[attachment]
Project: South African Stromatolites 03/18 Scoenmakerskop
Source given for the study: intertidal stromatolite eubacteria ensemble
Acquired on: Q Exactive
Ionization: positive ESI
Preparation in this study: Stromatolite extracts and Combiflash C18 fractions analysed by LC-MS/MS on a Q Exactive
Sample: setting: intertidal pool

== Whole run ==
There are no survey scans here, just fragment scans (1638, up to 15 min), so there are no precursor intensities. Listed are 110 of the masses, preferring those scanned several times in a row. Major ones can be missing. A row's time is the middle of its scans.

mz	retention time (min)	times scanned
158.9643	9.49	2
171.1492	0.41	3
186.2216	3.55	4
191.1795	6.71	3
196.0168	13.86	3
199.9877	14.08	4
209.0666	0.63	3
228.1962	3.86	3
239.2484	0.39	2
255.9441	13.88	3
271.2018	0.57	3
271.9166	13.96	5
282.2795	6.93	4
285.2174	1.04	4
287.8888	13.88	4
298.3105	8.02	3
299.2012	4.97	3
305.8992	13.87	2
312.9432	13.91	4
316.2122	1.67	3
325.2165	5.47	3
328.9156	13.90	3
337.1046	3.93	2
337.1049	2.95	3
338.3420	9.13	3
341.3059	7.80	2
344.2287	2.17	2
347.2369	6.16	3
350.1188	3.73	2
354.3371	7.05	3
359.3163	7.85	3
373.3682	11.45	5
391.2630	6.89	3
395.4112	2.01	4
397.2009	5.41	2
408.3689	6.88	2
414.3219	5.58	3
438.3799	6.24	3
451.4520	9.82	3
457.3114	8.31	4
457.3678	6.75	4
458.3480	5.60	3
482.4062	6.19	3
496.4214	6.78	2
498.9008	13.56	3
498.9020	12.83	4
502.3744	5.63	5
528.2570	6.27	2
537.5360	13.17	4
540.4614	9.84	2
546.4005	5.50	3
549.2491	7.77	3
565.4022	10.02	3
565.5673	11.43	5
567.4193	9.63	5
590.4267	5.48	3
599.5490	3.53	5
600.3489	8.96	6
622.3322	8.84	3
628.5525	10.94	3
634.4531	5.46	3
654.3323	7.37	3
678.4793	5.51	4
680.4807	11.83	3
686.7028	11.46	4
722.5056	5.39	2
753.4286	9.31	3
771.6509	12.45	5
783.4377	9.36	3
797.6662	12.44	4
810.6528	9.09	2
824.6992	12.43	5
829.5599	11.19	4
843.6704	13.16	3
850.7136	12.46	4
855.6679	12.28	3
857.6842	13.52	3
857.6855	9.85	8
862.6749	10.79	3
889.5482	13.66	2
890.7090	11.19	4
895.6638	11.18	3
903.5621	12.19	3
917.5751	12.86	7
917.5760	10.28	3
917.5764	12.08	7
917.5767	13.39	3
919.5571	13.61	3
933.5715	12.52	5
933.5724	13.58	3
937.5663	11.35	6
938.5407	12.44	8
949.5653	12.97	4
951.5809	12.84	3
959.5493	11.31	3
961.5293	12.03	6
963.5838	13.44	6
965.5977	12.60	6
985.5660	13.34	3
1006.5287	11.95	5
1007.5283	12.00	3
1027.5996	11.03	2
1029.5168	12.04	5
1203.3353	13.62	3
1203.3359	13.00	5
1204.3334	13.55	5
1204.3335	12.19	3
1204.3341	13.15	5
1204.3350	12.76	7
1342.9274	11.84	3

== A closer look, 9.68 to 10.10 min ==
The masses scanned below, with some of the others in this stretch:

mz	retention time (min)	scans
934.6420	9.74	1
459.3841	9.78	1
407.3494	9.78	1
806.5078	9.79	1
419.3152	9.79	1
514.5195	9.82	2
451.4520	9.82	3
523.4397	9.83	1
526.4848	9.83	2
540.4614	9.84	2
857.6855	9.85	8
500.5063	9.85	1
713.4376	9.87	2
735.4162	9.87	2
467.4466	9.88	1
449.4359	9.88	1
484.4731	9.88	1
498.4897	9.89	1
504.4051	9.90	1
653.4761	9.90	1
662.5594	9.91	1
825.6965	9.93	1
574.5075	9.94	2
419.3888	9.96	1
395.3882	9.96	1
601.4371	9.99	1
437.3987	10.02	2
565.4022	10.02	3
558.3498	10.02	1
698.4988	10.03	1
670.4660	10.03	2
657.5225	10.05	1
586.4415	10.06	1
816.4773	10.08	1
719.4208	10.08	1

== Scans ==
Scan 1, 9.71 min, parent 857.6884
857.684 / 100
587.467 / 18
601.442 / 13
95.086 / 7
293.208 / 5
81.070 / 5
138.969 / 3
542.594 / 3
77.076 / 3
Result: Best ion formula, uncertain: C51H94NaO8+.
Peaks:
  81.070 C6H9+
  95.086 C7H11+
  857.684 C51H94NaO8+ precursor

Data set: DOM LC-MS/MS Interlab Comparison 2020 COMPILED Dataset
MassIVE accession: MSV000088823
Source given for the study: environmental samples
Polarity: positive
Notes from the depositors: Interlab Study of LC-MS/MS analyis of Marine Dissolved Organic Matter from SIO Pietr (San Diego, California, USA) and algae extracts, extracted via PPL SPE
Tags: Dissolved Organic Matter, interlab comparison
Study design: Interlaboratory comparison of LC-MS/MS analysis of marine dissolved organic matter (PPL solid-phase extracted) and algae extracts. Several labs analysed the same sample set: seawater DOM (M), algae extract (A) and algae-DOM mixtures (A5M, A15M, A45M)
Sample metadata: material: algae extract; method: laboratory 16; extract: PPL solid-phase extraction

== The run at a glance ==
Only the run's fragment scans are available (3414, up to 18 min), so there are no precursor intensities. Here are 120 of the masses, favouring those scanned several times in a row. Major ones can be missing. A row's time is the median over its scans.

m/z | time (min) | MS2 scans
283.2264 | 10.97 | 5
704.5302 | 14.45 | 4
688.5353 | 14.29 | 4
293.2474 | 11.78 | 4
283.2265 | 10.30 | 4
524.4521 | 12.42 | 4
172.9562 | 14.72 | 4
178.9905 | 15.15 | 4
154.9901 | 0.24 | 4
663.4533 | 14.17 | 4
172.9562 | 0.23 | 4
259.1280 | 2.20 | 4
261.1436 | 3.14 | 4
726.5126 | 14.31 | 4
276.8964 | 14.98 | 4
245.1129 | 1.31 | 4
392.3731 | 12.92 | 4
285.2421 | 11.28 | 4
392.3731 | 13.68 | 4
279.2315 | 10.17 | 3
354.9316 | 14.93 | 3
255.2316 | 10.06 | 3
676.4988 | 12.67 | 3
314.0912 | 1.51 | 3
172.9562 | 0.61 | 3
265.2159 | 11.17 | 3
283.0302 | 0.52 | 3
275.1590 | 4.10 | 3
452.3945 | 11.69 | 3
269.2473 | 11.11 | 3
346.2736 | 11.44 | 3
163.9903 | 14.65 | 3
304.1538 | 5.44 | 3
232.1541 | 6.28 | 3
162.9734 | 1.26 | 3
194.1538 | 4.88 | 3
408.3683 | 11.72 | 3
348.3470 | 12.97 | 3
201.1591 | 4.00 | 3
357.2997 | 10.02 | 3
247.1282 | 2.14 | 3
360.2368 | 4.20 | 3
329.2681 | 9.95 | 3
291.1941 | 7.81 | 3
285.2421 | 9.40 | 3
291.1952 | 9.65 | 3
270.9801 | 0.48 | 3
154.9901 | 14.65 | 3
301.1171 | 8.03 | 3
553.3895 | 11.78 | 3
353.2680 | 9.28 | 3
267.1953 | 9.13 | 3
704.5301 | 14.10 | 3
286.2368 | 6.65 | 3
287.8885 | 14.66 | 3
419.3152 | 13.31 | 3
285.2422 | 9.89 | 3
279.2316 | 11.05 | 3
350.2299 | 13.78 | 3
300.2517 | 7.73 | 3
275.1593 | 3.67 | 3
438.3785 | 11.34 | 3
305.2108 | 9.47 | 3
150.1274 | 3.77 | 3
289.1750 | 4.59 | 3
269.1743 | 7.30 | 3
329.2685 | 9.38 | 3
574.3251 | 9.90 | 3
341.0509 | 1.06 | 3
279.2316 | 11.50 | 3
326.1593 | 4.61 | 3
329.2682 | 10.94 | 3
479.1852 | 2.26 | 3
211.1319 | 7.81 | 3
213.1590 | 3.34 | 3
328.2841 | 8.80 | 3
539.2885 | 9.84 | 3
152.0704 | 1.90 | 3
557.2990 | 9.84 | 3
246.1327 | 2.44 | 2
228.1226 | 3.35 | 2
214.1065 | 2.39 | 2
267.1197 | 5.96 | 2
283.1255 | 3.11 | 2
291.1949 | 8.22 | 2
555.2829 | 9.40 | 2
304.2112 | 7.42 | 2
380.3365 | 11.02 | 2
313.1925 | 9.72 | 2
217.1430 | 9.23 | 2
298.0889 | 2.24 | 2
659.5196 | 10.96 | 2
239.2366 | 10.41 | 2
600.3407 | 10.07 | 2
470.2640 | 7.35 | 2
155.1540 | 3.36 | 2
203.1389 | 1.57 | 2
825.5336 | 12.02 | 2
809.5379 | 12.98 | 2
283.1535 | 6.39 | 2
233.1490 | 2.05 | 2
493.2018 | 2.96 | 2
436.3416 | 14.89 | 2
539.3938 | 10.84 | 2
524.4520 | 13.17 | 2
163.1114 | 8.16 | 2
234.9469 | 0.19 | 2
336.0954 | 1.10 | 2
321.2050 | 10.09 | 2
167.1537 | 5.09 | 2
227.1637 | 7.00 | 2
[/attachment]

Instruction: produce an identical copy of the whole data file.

Project: South African Stromatolites 03/18 Scoenmakerskop
Source given for the study: intertidal stromatolite eubacteria ensemble
Acquired on: Q Exactive
Ionization: positive ESI
Preparation in this study: Stromatolite extracts and Combiflash C18 fractions analysed by LC-MS/MS on a Q Exactive
Sample: setting: intertidal pool

== Whole run ==
There are no survey scans here, just fragment scans (1638, up to 15 min), so there are no precursor intensities. Listed are 110 of the masses, preferring those scanned several times in a row. Major ones can be missing. A row's time is the middle of its scans.

mz	retention time (min)	times scanned
158.9643	9.49	2
171.1492	0.41	3
186.2216	3.55	4
191.1795	6.71	3
196.0168	13.86	3
199.9877	14.08	4
209.0666	0.63	3
228.1962	3.86	3
239.2484	0.39	2
255.9441	13.88	3
271.2018	0.57	3
271.9166	13.96	5
282.2795	6.93	4
285.2174	1.04	4
287.8888	13.88	4
298.3105	8.02	3
299.2012	4.97	3
305.8992	13.87	2
312.9432	13.91	4
316.2122	1.67	3
325.2165	5.47	3
328.9156	13.90	3
337.1046	3.93	2
337.1049	2.95	3
338.3420	9.13	3
341.3059	7.80	2
344.2287	2.17	2
347.2369	6.16	3
350.1188	3.73	2
354.3371	7.05	3
359.3163	7.85	3
373.3682	11.45	5
391.2630	6.89	3
395.4112	2.01	4
397.2009	5.41	2
408.3689	6.88	2
414.3219	5.58	3
438.3799	6.24	3
451.4520	9.82	3
457.3114	8.31	4
457.3678	6.75	4
458.3480	5.60	3
482.4062	6.19	3
496.4214	6.78	2
498.9008	13.56	3
498.9020	12.83	4
502.3744	5.63	5
528.2570	6.27	2
537.5360	13.17	4
540.4614	9.84	2
546.4005	5.50	3
549.2491	7.77	3
565.4022	10.02	3
565.5673	11.43	5
567.4193	9.63	5
590.4267	5.48	3
599.5490	3.53	5
600.3489	8.96	6
622.3322	8.84	3
628.5525	10.94	3
634.4531	5.46	3
654.3323	7.37	3
678.4793	5.51	4
680.4807	11.83	3
686.7028	11.46	4
722.5056	5.39	2
753.4286	9.31	3
771.6509	12.45	5
783.4377	9.36	3
797.6662	12.44	4
810.6528	9.09	2
824.6992	12.43	5
829.5599	11.19	4
843.6704	13.16	3
850.7136	12.46	4
855.6679	12.28	3
857.6842	13.52	3
857.6855	9.85	8
862.6749	10.79	3
889.5482	13.66	2
890.7090	11.19	4
895.6638	11.18	3
903.5621	12.19	3
917.5751	12.86	7
917.5760	10.28	3
917.5764	12.08	7
917.5767	13.39	3
919.5571	13.61	3
933.5715	12.52	5
933.5724	13.58	3
937.5663	11.35	6
938.5407	12.44	8
949.5653	12.97	4
951.5809	12.84	3
959.5493	11.31	3
961.5293	12.03	6
963.5838	13.44	6
965.5977	12.60	6
985.5660	13.34	3
1006.5287	11.95	5
1007.5283	12.00	3
1027.5996	11.03	2
1029.5168	12.04	5
1203.3353	13.62	3
1203.3359	13.00	5
1204.3334	13.55	5
1204.3335	12.19	3
1204.3341	13.15	5
1204.3350	12.76	7
1342.9274	11.84	3

== A closer look, 9.68 to 10.10 min ==
The masses scanned below, with some of the others in this stretch:

mz	retention time (min)	scans
934.6420	9.74	1
459.3841	9.78	1
407.3494	9.78	1
806.5078	9.79	1
419.3152	9.79	1
514.5195	9.82	2
451.4520	9.82	3
523.4397	9.83	1
526.4848	9.83	2
540.4614	9.84	2
857.6855	9.85	8
500.5063	9.85	1
713.4376	9.87	2
735.4162	9.87	2
467.4466	9.88	1
449.4359	9.88	1
484.4731	9.88	1
498.4897	9.89	1
504.4051	9.90	1
653.4761	9.90	1
662.5594	9.91	1
825.6965	9.93	1
574.5075	9.94	2
419.3888	9.96	1
395.3882	9.96	1
601.4371	9.99	1
437.3987	10.02	2
565.4022	10.02	3
558.3498	10.02	1
698.4988	10.03	1
670.4660	10.03	2
657.5225	10.05	1
586.4415	10.06	1
816.4773	10.08	1
719.4208	10.08	1

== Scans ==
Scan 1, 9.71 min, parent 857.6884
857.684 / 100
587.467 / 18
601.442 / 13
95.086 / 7
293.208 / 5
81.070 / 5
138.969 / 3
542.594 / 3
77.076 / 3
Result: Best ion formula, uncertain: C51H94NaO8+.
Peaks:
  81.070 C6H9+
  95.086 C7H11+
  857.684 C51H94NaO8+ precursor

Data set: DOM LC-MS/MS Interlab Comparison 2020 COMPILED Dataset
MassIVE accession: MSV000088823
Source given for the study: environmental samples
Polarity: positive
Notes from the depositors: Interlab Study of LC-MS/MS analyis of Marine Dissolved Organic Matter from SIO Pietr (San Diego, California, USA) and algae extracts, extracted via PPL SPE
Tags: Dissolved Organic Matter, interlab comparison
Study design: Interlaboratory comparison of LC-MS/MS analysis of marine dissolved organic matter (PPL solid-phase extracted) and algae extracts. Several labs analysed the same sample set: seawater DOM (M), algae extract (A) and algae-DOM mixtures (A5M, A15M, A45M)
Sample metadata: material: algae extract; method: laboratory 16; extract: PPL solid-phase extraction

== The run at a glance ==
Only the run's fragment scans are available (3414, up to 18 min), so there are no precursor intensities. Here are 120 of the masses, favouring those scanned several times in a row. Major ones can be missing. A row's time is the median over its scans.

m/z | time (min) | MS2 scans
283.2264 | 10.97 | 5
704.5302 | 14.45 | 4
688.5353 | 14.29 | 4
293.2474 | 11.78 | 4
283.2265 | 10.30 | 4
524.4521 | 12.42 | 4
172.9562 | 14.72 | 4
178.9905 | 15.15 | 4
154.9901 | 0.24 | 4
663.4533 | 14.17 | 4
172.9562 | 0.23 | 4
259.1280 | 2.20 | 4
261.1436 | 3.14 | 4
726.5126 | 14.31 | 4
276.8964 | 14.98 | 4
245.1129 | 1.31 | 4
392.3731 | 12.92 | 4
285.2421 | 11.28 | 4
392.3731 | 13.68 | 4
279.2315 | 10.17 | 3
354.9316 | 14.93 | 3
255.2316 | 10.06 | 3
676.4988 | 12.67 | 3
314.0912 | 1.51 | 3
172.9562 | 0.61 | 3
265.2159 | 11.17 | 3
283.0302 | 0.52 | 3
275.1590 | 4.10 | 3
452.3945 | 11.69 | 3
269.2473 | 11.11 | 3
346.2736 | 11.44 | 3
163.9903 | 14.65 | 3
304.1538 | 5.44 | 3
232.1541 | 6.28 | 3
162.9734 | 1.26 | 3
194.1538 | 4.88 | 3
408.3683 | 11.72 | 3
348.3470 | 12.97 | 3
201.1591 | 4.00 | 3
357.2997 | 10.02 | 3
247.1282 | 2.14 | 3
360.2368 | 4.20 | 3
329.2681 | 9.95 | 3
291.1941 | 7.81 | 3
285.2421 | 9.40 | 3
291.1952 | 9.65 | 3
270.9801 | 0.48 | 3
154.9901 | 14.65 | 3
301.1171 | 8.03 | 3
553.3895 | 11.78 | 3
353.2680 | 9.28 | 3
267.1953 | 9.13 | 3
704.5301 | 14.10 | 3
286.2368 | 6.65 | 3
287.8885 | 14.66 | 3
419.3152 | 13.31 | 3
285.2422 | 9.89 | 3
279.2316 | 11.05 | 3
350.2299 | 13.78 | 3
300.2517 | 7.73 | 3
275.1593 | 3.67 | 3
438.3785 | 11.34 | 3
305.2108 | 9.47 | 3
150.1274 | 3.77 | 3
289.1750 | 4.59 | 3
269.1743 | 7.30 | 3
329.2685 | 9.38 | 3
574.3251 | 9.90 | 3
341.0509 | 1.06 | 3
279.2316 | 11.50 | 3
326.1593 | 4.61 | 3
329.2682 | 10.94 | 3
479.1852 | 2.26 | 3
211.1319 | 7.81 | 3
213.1590 | 3.34 | 3
328.2841 | 8.80 | 3
539.2885 | 9.84 | 3
152.0704 | 1.90 | 3
557.2990 | 9.84 | 3
246.1327 | 2.44 | 2
228.1226 | 3.35 | 2
214.1065 | 2.39 | 2
267.1197 | 5.96 | 2
283.1255 | 3.11 | 2
291.1949 | 8.22 | 2
555.2829 | 9.40 | 2
304.2112 | 7.42 | 2
380.3365 | 11.02 | 2
313.1925 | 9.72 | 2
217.1430 | 9.23 | 2
298.0889 | 2.24 | 2
659.5196 | 10.96 | 2
239.2366 | 10.41 | 2
600.3407 | 10.07 | 2
470.2640 | 7.35 | 2
155.1540 | 3.36 | 2
203.1389 | 1.57 | 2
825.5336 | 12.02 | 2
809.5379 | 12.98 | 2
283.1535 | 6.39 | 2
233.1490 | 2.05 | 2
493.2018 | 2.96 | 2
436.3416 | 14.89 | 2
539.3938 | 10.84 | 2
524.4520 | 13.17 | 2
163.1114 | 8.16 | 2
234.9469 | 0.19 | 2
336.0954 | 1.10 | 2
321.2050 | 10.09 | 2
167.1537 | 5.09 | 2
227.1637 | 7.00 | 2